Julie Abrahamsen, rescued snowboarder, says she'd go out of bounds again
Norwegian woman, 21, describes her 3 nights alone on Blackcomb Mountain
Snowboarder Julie Abrahamsen, who survived three nights alone on a mountain, plans to go out-of-bounds again — but not by herself.
"It's stupid to do what I do," said Abrahamsen. "I'm just too enthusiastic when the powder is there on the mountain, I guess. Forgive me for that."
The 21-year-old from Norway says she "learned a really good lesson," and wouldn't enter the backcountry without proper equipment and at least two other people who know the terrain.
Vincent Massey, who rescued Abrahamsen, said he's glad she'll be better prepared.
"In all my years of rescuing, I haven't had to rescue the same person twice, and I hope I don't ever have to do that," said Massey of Whistler Search and Rescue.
'Stoked' for powder, followed hikers
Abrahamsen said her adventure began Wednesday when she was snowboarding alone on Blackcomb Mountain and saw hikers go out-of-bounds.
It was the last day she'd be snowboarding in deep powder, so she was "stoked" to follow them, she said.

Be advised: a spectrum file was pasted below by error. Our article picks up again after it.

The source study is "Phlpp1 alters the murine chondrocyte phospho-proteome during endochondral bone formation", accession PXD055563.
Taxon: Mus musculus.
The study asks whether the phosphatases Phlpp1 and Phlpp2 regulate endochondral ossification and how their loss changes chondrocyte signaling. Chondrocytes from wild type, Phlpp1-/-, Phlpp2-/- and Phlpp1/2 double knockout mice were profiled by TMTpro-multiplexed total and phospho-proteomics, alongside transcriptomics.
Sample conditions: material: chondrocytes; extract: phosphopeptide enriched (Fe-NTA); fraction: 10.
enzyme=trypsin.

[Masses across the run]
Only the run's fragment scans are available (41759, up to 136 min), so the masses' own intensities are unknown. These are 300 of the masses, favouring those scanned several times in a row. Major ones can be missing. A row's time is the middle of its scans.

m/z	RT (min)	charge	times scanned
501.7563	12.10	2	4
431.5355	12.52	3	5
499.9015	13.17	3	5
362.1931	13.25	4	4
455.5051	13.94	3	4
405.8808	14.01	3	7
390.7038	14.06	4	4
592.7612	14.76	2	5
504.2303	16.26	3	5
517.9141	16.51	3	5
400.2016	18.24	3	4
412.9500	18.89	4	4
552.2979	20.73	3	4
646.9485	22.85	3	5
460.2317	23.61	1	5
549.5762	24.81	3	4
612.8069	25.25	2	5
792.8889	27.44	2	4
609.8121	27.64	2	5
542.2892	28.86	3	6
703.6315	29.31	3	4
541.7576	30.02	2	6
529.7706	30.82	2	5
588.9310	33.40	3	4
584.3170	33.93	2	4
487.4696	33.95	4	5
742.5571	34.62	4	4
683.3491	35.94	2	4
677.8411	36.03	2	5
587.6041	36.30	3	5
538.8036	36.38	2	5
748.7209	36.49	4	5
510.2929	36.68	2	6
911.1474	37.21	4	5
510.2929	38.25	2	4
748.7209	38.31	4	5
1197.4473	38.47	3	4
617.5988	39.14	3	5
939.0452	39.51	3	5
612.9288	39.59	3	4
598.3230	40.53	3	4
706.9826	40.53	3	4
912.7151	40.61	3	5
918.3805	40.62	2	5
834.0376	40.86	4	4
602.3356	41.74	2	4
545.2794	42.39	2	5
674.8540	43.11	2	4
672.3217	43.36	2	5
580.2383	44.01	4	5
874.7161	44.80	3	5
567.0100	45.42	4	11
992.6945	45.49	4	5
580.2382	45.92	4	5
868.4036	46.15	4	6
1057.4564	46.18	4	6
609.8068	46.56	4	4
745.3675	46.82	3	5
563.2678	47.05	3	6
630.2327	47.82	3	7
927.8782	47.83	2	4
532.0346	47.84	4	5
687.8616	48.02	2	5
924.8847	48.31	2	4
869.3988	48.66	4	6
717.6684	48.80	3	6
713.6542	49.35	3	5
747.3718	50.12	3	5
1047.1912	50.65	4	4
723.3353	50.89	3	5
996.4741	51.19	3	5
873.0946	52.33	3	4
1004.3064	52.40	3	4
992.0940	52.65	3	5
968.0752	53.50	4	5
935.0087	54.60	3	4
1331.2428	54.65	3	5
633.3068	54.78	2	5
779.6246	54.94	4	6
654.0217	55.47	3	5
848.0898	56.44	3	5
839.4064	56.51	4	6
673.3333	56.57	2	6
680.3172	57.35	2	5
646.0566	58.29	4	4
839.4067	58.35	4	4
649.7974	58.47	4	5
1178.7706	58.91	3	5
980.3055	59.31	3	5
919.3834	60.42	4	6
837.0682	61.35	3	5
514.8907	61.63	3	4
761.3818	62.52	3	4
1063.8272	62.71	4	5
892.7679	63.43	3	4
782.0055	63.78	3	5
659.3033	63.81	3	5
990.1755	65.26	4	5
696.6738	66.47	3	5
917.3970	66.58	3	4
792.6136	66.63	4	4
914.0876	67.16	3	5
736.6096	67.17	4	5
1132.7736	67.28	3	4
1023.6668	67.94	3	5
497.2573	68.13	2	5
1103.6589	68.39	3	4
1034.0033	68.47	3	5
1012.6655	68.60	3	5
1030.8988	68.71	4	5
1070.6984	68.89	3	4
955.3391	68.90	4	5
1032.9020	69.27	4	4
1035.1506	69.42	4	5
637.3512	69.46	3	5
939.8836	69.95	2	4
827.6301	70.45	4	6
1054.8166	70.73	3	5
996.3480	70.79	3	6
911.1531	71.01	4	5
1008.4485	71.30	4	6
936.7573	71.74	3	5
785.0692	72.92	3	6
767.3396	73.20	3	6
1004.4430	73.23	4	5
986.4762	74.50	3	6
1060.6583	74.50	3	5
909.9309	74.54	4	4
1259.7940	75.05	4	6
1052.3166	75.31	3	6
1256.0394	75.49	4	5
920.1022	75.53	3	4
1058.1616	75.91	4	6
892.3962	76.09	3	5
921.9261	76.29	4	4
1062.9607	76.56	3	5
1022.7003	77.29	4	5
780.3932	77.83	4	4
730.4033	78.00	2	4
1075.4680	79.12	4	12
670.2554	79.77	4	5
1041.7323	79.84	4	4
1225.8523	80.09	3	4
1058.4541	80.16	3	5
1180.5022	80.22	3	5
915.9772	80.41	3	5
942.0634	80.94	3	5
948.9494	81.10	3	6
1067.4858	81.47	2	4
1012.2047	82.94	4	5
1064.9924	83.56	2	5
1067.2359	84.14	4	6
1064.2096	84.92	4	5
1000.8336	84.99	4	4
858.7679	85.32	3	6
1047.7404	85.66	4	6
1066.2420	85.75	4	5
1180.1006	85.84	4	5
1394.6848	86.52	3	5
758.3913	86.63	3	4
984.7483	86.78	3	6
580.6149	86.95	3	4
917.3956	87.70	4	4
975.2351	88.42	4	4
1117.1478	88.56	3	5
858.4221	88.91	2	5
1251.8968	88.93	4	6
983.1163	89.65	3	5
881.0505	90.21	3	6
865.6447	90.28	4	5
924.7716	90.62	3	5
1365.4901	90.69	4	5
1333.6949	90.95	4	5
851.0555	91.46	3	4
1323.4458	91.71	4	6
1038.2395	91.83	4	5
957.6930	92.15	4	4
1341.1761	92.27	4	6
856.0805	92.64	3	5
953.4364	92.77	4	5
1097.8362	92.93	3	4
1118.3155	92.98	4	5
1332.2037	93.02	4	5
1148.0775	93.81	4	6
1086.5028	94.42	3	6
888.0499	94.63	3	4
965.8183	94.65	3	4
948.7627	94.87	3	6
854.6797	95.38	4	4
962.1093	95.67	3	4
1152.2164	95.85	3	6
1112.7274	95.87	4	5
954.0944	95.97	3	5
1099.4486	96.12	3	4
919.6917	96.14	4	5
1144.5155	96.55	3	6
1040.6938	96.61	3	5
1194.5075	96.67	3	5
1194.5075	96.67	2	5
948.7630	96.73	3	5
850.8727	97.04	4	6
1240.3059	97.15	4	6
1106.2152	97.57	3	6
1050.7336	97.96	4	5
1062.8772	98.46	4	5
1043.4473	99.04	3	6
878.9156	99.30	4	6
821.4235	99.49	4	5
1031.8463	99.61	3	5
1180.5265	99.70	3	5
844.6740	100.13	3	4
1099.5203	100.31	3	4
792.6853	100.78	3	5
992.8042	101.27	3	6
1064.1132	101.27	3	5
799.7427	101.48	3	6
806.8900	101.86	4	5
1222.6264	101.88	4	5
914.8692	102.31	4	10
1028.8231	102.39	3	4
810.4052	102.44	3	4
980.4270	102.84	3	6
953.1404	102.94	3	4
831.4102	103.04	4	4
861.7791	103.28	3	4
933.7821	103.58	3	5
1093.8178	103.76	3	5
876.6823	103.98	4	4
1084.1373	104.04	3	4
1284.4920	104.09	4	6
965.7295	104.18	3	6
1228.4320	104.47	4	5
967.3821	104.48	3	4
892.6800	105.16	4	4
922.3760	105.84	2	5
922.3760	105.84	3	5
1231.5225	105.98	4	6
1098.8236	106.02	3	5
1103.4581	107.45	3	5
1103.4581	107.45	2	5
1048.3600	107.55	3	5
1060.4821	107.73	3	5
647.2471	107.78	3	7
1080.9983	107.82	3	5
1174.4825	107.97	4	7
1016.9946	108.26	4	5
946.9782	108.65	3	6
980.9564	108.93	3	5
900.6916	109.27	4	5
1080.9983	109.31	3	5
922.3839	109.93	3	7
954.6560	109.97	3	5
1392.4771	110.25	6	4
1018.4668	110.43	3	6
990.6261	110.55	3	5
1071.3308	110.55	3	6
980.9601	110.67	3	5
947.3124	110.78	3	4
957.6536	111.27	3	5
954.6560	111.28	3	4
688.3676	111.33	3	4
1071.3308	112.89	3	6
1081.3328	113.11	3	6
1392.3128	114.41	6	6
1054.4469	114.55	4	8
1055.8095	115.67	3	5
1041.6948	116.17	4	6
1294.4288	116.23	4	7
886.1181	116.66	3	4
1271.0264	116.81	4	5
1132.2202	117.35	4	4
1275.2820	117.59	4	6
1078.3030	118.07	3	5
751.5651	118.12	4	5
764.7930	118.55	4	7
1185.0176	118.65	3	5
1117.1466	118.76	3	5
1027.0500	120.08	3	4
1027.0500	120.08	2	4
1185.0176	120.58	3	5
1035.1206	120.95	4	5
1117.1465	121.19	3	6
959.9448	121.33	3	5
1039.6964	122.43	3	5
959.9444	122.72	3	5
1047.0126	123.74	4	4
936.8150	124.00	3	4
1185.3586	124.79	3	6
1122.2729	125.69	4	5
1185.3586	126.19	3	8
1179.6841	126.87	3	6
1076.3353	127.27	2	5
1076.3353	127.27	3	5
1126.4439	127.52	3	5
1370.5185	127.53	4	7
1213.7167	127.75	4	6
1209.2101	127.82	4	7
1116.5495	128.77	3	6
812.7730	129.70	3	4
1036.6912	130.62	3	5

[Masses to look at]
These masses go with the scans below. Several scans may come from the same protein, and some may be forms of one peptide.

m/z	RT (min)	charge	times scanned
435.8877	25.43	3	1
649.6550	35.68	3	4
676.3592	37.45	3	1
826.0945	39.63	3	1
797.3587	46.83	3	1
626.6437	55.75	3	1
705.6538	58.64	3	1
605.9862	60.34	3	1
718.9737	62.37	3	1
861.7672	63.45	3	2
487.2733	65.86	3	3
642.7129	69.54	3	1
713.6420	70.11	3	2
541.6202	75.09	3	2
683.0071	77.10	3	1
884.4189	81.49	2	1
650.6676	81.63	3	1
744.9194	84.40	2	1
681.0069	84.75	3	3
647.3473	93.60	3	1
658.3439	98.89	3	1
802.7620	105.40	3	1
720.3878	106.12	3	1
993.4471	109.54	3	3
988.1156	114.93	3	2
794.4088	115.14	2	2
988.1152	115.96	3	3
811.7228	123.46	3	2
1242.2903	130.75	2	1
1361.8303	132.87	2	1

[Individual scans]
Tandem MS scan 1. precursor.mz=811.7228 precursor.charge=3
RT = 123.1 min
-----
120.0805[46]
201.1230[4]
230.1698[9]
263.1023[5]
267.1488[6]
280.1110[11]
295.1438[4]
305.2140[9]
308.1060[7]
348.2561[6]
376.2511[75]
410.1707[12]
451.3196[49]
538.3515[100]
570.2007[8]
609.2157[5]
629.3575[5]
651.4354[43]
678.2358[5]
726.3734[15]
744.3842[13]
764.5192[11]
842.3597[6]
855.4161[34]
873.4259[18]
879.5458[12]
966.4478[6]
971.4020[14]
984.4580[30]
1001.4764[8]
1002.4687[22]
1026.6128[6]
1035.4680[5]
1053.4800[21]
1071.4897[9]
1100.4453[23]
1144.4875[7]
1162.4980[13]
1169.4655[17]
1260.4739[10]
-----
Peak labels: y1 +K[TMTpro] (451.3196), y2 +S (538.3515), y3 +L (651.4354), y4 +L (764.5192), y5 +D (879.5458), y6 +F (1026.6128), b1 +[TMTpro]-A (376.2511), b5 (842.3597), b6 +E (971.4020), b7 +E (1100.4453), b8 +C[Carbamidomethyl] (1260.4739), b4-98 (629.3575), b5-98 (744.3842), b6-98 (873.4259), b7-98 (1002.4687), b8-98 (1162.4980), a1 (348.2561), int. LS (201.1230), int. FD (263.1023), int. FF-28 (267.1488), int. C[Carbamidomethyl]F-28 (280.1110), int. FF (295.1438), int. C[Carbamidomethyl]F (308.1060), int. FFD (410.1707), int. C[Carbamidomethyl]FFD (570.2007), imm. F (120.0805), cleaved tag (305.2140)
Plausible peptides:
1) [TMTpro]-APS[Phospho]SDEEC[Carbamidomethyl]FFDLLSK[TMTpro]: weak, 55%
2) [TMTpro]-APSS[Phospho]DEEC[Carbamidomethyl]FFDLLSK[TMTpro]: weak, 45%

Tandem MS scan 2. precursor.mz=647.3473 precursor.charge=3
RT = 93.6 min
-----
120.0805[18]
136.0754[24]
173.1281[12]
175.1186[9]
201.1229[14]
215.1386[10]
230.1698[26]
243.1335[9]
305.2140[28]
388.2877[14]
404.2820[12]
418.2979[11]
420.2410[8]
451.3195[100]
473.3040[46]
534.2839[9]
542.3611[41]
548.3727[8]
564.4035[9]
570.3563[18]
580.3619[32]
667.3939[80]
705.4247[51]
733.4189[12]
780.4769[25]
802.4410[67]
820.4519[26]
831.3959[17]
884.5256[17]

At some point, among trees, she lost the hikers' tracks and wasn't sure where to go. Her phone battery had died, too.
"Then it got dark, and I realized I had to spend one night, so I found a big rock to sleep underneath," said Abrahamsen.
She had some leftover pasta in her backpack, and pulled her arms inside her sweater and Gore-Tex jacket to stay warm. At that point, she still had a flashlight, and the belief she was close to the highway.
"I thought, this was my night out, now I'm going home," said Abrahamsen of that first night in the cold.
'I just did what my instinct told me'
All day Thursday and Friday she kept walking, still seeing no one, with no sign of a road or where help might be.
Her pasta leftovers were gone, the flashlight died, and she was becoming dehydrated.
The worst, said Abrahamsen, came Friday, as she couldn't take walking in the deep snow and — unwisely — started walking in a freezing river to move faster.
"I don't know what entered my mind. I just did what my instinct told me," said Abrahamsen.
That's when things got chaotic, she said, as boot-deep water turned to a rushing river, up to her neck. She had her phone clutched in her mouth as she travelled downstream, with her backpack and snowboard.
"That night was awful, I was soaking wet and freezing," she said of her third and final night in the wilderness.
'So happy to be alive'
By Saturday morning she was still walking, slowly, until she heard the helicopter sent to rescue her.
She remembers running to meet the helicopter, and not much else about the rescue, except how much she wanted to get inside.
"They did an awesome job," she said of the team from Whistler Search and Rescue and the RCMP who found her.
"I'm so happy to be alive and back to normal."
With files from Dan Burritt